October 21, 2021

Local hiring not tied to tax plan

Nick Graziano/contributing photographer

Jake Reagan, a log scaler at Gutchess Lumber in Cortlandville, measures the trunk of a log Wednesday. The company has advertised for new employees, but company officials said their decision is not related to the recent changes to the federal tax laws.

President Donald Trump promised the tax-cut plan he signed into law last month would create economic growth and jobs, but several of Cortland County’s largest employers have since said what hiring plans they have, if any, had nothing to do with the tax cuts.

“Cortland Regional is a nonprofit organization, so those big corporate tax breaks that are anticipated will not benefit us,” said Bonny Griffith, marketing and commications director for Cortland Regional Medical Center, with more than 700 employees the largest private employer in Cortland County.

The federal tax code Congress passed last month, and Trump signed, cut the corporate tax rate to 21 percent from 35 percent. Supporters of the new code say that by giving employers a tax cut, they will hire workers and raise wages. Opponents argue that, besides adding nearly $1.5 trillion to the national debt, the cuts will further the inequality between the rich and poor.

But the employers, at least in Cortland County, say the bill doesn’t change their hiring plans.

Cortland Regional Medical Center plans to hire at least a dozen people, including a nurse recruiter, several registered nurses and nine to 10 other positions, Griffith said. But those hires have nothing to do with tax code changes.

In fact, she said, the tax code is likely to hurt the hospital. The new code’s repeal of the individual health insurance mandate and anticipated Medicaid changes would increase the uninsured population and raise uncompensated care costs. The hospital also expects to lose donations — people
who itemize deductions are more likely to make charitable contributions, and the tax changes make itemizing less beneficial.

Intertek Testing Services’ Cortland branch, which has about 300 employees, plans no new hires, said Bernadette Sinclair, Intertek’s human resources manager. “We plan on hiring according to our business needs,” Sinclair said.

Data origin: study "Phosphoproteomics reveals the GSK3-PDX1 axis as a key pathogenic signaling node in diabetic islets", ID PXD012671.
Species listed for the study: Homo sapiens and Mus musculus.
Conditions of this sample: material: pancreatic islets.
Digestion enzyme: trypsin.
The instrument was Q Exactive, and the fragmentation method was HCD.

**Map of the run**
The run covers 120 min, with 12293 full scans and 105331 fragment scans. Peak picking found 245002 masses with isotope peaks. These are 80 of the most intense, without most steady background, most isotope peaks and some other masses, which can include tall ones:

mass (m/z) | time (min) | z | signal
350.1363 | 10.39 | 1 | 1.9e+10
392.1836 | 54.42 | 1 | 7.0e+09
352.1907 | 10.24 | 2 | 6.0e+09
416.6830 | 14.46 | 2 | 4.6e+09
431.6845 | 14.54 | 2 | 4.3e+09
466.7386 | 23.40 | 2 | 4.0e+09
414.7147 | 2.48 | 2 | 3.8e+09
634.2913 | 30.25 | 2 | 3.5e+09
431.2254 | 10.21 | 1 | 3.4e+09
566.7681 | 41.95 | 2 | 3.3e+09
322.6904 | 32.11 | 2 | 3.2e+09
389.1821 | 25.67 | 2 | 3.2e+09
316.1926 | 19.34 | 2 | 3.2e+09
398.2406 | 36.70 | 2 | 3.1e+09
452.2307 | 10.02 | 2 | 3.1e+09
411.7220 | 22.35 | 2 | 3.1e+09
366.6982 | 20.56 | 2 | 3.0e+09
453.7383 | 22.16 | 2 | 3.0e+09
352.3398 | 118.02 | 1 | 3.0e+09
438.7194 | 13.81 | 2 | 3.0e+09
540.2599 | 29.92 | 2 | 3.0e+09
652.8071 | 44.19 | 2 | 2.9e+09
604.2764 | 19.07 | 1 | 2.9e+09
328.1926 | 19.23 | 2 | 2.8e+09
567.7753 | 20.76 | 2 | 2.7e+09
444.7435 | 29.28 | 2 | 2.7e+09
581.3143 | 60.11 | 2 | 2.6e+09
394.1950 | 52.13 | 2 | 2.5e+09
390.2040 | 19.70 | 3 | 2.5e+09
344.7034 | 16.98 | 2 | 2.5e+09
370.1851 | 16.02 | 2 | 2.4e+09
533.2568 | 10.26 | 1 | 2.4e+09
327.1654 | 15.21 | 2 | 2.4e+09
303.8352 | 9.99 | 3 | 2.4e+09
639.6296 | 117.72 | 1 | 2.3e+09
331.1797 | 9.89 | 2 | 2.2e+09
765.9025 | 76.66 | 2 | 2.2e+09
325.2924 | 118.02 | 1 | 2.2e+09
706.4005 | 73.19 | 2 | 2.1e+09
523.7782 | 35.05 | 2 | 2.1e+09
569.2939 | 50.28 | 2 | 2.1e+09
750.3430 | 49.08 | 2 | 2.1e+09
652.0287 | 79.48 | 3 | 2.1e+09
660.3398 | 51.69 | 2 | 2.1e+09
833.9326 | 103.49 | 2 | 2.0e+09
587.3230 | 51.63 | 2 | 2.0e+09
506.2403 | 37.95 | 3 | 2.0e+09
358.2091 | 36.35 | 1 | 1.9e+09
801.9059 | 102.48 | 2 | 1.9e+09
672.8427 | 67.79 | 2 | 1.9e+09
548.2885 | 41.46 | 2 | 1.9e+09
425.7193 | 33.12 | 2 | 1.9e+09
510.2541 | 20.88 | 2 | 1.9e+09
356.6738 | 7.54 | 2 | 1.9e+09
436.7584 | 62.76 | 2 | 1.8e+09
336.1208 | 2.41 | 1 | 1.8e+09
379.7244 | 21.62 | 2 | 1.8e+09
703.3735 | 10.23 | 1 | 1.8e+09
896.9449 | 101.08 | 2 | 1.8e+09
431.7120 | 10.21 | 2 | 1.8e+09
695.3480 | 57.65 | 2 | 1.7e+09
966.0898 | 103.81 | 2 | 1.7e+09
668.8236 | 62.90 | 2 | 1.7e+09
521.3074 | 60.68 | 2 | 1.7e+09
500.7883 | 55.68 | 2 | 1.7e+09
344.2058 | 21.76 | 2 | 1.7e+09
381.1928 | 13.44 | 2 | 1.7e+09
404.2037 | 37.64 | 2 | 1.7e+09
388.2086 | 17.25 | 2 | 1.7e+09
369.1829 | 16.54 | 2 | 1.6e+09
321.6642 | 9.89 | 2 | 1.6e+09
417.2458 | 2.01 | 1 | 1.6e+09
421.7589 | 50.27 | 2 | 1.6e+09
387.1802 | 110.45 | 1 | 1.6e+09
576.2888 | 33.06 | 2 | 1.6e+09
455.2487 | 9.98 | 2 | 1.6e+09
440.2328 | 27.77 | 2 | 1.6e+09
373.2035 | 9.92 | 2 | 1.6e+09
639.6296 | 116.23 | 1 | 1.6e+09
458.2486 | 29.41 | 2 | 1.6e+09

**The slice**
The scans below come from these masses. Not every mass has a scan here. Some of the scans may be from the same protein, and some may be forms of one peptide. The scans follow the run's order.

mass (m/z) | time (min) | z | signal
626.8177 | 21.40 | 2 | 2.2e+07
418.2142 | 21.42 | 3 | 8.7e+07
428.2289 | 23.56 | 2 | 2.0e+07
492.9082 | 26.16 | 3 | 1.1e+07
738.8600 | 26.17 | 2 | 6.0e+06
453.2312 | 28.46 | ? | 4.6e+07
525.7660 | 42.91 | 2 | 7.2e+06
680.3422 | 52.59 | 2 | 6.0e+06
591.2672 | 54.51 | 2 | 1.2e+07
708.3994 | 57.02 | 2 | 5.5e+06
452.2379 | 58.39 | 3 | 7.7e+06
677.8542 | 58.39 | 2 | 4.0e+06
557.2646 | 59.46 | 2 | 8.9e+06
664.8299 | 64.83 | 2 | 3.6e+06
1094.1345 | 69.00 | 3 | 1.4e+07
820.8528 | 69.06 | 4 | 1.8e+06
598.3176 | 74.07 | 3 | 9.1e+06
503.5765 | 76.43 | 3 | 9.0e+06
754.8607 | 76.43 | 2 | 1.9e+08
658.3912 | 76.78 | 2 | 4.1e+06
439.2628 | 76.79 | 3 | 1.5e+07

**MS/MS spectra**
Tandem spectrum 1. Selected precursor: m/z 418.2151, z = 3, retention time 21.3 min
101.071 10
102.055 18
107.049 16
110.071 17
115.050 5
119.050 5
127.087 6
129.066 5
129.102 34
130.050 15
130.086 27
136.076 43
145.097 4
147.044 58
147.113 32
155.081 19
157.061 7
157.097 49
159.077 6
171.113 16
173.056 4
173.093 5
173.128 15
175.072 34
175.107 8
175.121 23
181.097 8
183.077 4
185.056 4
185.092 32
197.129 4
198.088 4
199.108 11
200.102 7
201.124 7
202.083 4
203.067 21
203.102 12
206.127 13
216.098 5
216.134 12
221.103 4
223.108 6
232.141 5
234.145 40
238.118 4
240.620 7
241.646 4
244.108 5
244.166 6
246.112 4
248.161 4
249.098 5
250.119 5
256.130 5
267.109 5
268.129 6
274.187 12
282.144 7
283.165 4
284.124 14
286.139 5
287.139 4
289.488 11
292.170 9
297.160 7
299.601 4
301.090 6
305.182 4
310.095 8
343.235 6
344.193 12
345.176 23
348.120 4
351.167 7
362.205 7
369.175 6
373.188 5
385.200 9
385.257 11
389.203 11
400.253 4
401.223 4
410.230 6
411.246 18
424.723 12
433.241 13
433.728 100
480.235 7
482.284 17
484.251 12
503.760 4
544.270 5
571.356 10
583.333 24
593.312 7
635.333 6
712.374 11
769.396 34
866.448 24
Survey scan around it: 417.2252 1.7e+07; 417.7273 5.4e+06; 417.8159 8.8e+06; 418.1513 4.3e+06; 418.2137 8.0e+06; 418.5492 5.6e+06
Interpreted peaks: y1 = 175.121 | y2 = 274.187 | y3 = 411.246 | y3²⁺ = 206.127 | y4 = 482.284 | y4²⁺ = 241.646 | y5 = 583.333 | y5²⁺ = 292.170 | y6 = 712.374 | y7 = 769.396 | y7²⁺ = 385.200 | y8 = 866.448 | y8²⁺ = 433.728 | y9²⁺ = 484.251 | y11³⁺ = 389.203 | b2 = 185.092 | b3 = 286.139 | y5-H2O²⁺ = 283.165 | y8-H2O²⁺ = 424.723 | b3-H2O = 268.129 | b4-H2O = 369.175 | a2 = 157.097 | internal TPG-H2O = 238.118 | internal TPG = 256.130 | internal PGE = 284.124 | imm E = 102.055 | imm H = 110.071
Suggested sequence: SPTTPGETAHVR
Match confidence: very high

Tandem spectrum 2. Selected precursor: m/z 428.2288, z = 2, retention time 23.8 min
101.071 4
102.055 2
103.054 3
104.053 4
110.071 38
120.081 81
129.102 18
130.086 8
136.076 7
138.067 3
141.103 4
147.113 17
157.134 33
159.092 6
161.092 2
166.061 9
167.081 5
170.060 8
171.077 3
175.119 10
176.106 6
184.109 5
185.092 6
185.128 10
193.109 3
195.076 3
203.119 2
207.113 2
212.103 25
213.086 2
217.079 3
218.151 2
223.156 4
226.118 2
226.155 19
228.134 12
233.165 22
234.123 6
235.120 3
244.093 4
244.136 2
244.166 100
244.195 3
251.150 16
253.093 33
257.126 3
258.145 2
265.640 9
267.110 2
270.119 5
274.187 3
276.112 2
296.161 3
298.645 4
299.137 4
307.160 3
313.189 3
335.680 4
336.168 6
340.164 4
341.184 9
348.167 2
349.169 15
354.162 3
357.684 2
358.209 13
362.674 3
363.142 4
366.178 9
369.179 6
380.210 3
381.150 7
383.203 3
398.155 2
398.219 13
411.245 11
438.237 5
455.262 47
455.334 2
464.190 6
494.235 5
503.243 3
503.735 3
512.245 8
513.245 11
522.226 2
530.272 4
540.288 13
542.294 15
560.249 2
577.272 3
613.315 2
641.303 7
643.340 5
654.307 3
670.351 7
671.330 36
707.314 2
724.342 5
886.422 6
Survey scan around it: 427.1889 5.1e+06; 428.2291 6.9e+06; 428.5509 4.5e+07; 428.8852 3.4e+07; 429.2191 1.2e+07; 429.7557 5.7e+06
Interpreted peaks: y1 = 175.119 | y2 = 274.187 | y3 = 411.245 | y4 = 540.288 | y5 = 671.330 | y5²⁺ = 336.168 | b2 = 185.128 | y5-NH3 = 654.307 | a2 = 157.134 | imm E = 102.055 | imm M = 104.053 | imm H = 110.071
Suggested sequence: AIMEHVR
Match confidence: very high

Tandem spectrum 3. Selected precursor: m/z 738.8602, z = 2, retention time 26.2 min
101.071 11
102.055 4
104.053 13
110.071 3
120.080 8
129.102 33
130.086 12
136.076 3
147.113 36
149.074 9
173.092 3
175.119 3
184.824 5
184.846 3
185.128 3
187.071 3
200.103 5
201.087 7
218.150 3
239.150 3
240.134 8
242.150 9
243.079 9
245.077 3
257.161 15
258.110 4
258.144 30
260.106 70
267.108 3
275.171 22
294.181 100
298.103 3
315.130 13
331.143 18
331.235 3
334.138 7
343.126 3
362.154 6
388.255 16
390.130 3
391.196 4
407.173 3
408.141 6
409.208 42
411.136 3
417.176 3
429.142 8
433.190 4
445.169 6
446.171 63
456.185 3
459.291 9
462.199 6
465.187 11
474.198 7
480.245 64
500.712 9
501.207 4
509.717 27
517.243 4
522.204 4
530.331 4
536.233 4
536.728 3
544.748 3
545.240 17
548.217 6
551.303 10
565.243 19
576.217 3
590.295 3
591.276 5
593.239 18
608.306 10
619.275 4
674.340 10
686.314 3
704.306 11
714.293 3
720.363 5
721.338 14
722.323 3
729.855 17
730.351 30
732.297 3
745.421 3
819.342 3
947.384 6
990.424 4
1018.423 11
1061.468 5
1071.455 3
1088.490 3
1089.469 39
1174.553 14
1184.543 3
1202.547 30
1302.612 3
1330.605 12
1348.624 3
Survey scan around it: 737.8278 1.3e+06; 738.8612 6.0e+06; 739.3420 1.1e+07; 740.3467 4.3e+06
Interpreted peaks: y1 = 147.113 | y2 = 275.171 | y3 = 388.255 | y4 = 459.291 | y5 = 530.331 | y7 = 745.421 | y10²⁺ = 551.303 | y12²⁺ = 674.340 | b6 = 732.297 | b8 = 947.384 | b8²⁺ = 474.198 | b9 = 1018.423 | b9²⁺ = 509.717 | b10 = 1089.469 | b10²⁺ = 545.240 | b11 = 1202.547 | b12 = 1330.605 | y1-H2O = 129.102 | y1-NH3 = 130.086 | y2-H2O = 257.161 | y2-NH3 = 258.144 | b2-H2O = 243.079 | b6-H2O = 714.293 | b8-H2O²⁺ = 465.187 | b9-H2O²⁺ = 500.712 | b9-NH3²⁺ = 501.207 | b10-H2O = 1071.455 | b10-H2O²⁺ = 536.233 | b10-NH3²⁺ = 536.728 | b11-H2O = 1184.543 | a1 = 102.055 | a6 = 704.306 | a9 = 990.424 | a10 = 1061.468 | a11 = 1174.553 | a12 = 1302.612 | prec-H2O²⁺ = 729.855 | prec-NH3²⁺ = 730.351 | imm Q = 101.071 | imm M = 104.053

Cortland County’s largest private employers

• Cortland Regional Medical Center: 700+ employees
• Marietta Corp.: 600 employees
• Pall Trinity: 500 employees
• Intertek testing services: 300 employees
• J.M. Murray center: 200 employees
• Crown Center for Nursing and Rehabilitation: 200 employees
• Cortland Asphalt/Suit Kote: 250 employees
• Greek Peak Ski Resort: 200 employees (seasonal)
• Gutchess Lumber: 200 employees
SOURCE: Cortland County Business Development Corp.

Jeff Breed, the company spokesman for Gutchess Lumber, which has about 200 employees, said that senior management has no definitive plans to make changes in their operations due to the tax changes, although it has been advertising to hire new people.

“We as a company are looking to expand our productive capacity regardless of the tax situation,” Breed said.

Shelley Ketchum, the branch manager for Manpower, an employment agency with about 100 employees on Groton Avenue, has not yet met with her clients on the matter, so she does not know if they, or her agency, plans on hiring people.

Those sentiments are similar to nationwide companies. Of the nation’s top 20 companies, only CVS, which has a Cortland store, and AT&T, which also has one retail store, said they would hire more workers, the Washington Post reported. None of them explicitly said they would raise wages.

Bonnie Haines, a human resources employee for Greek Peak resort, declined to comment. Representatives from Suit-Kote Corp. and Crown Park Rehabilitation and Nursing Center could not be reached.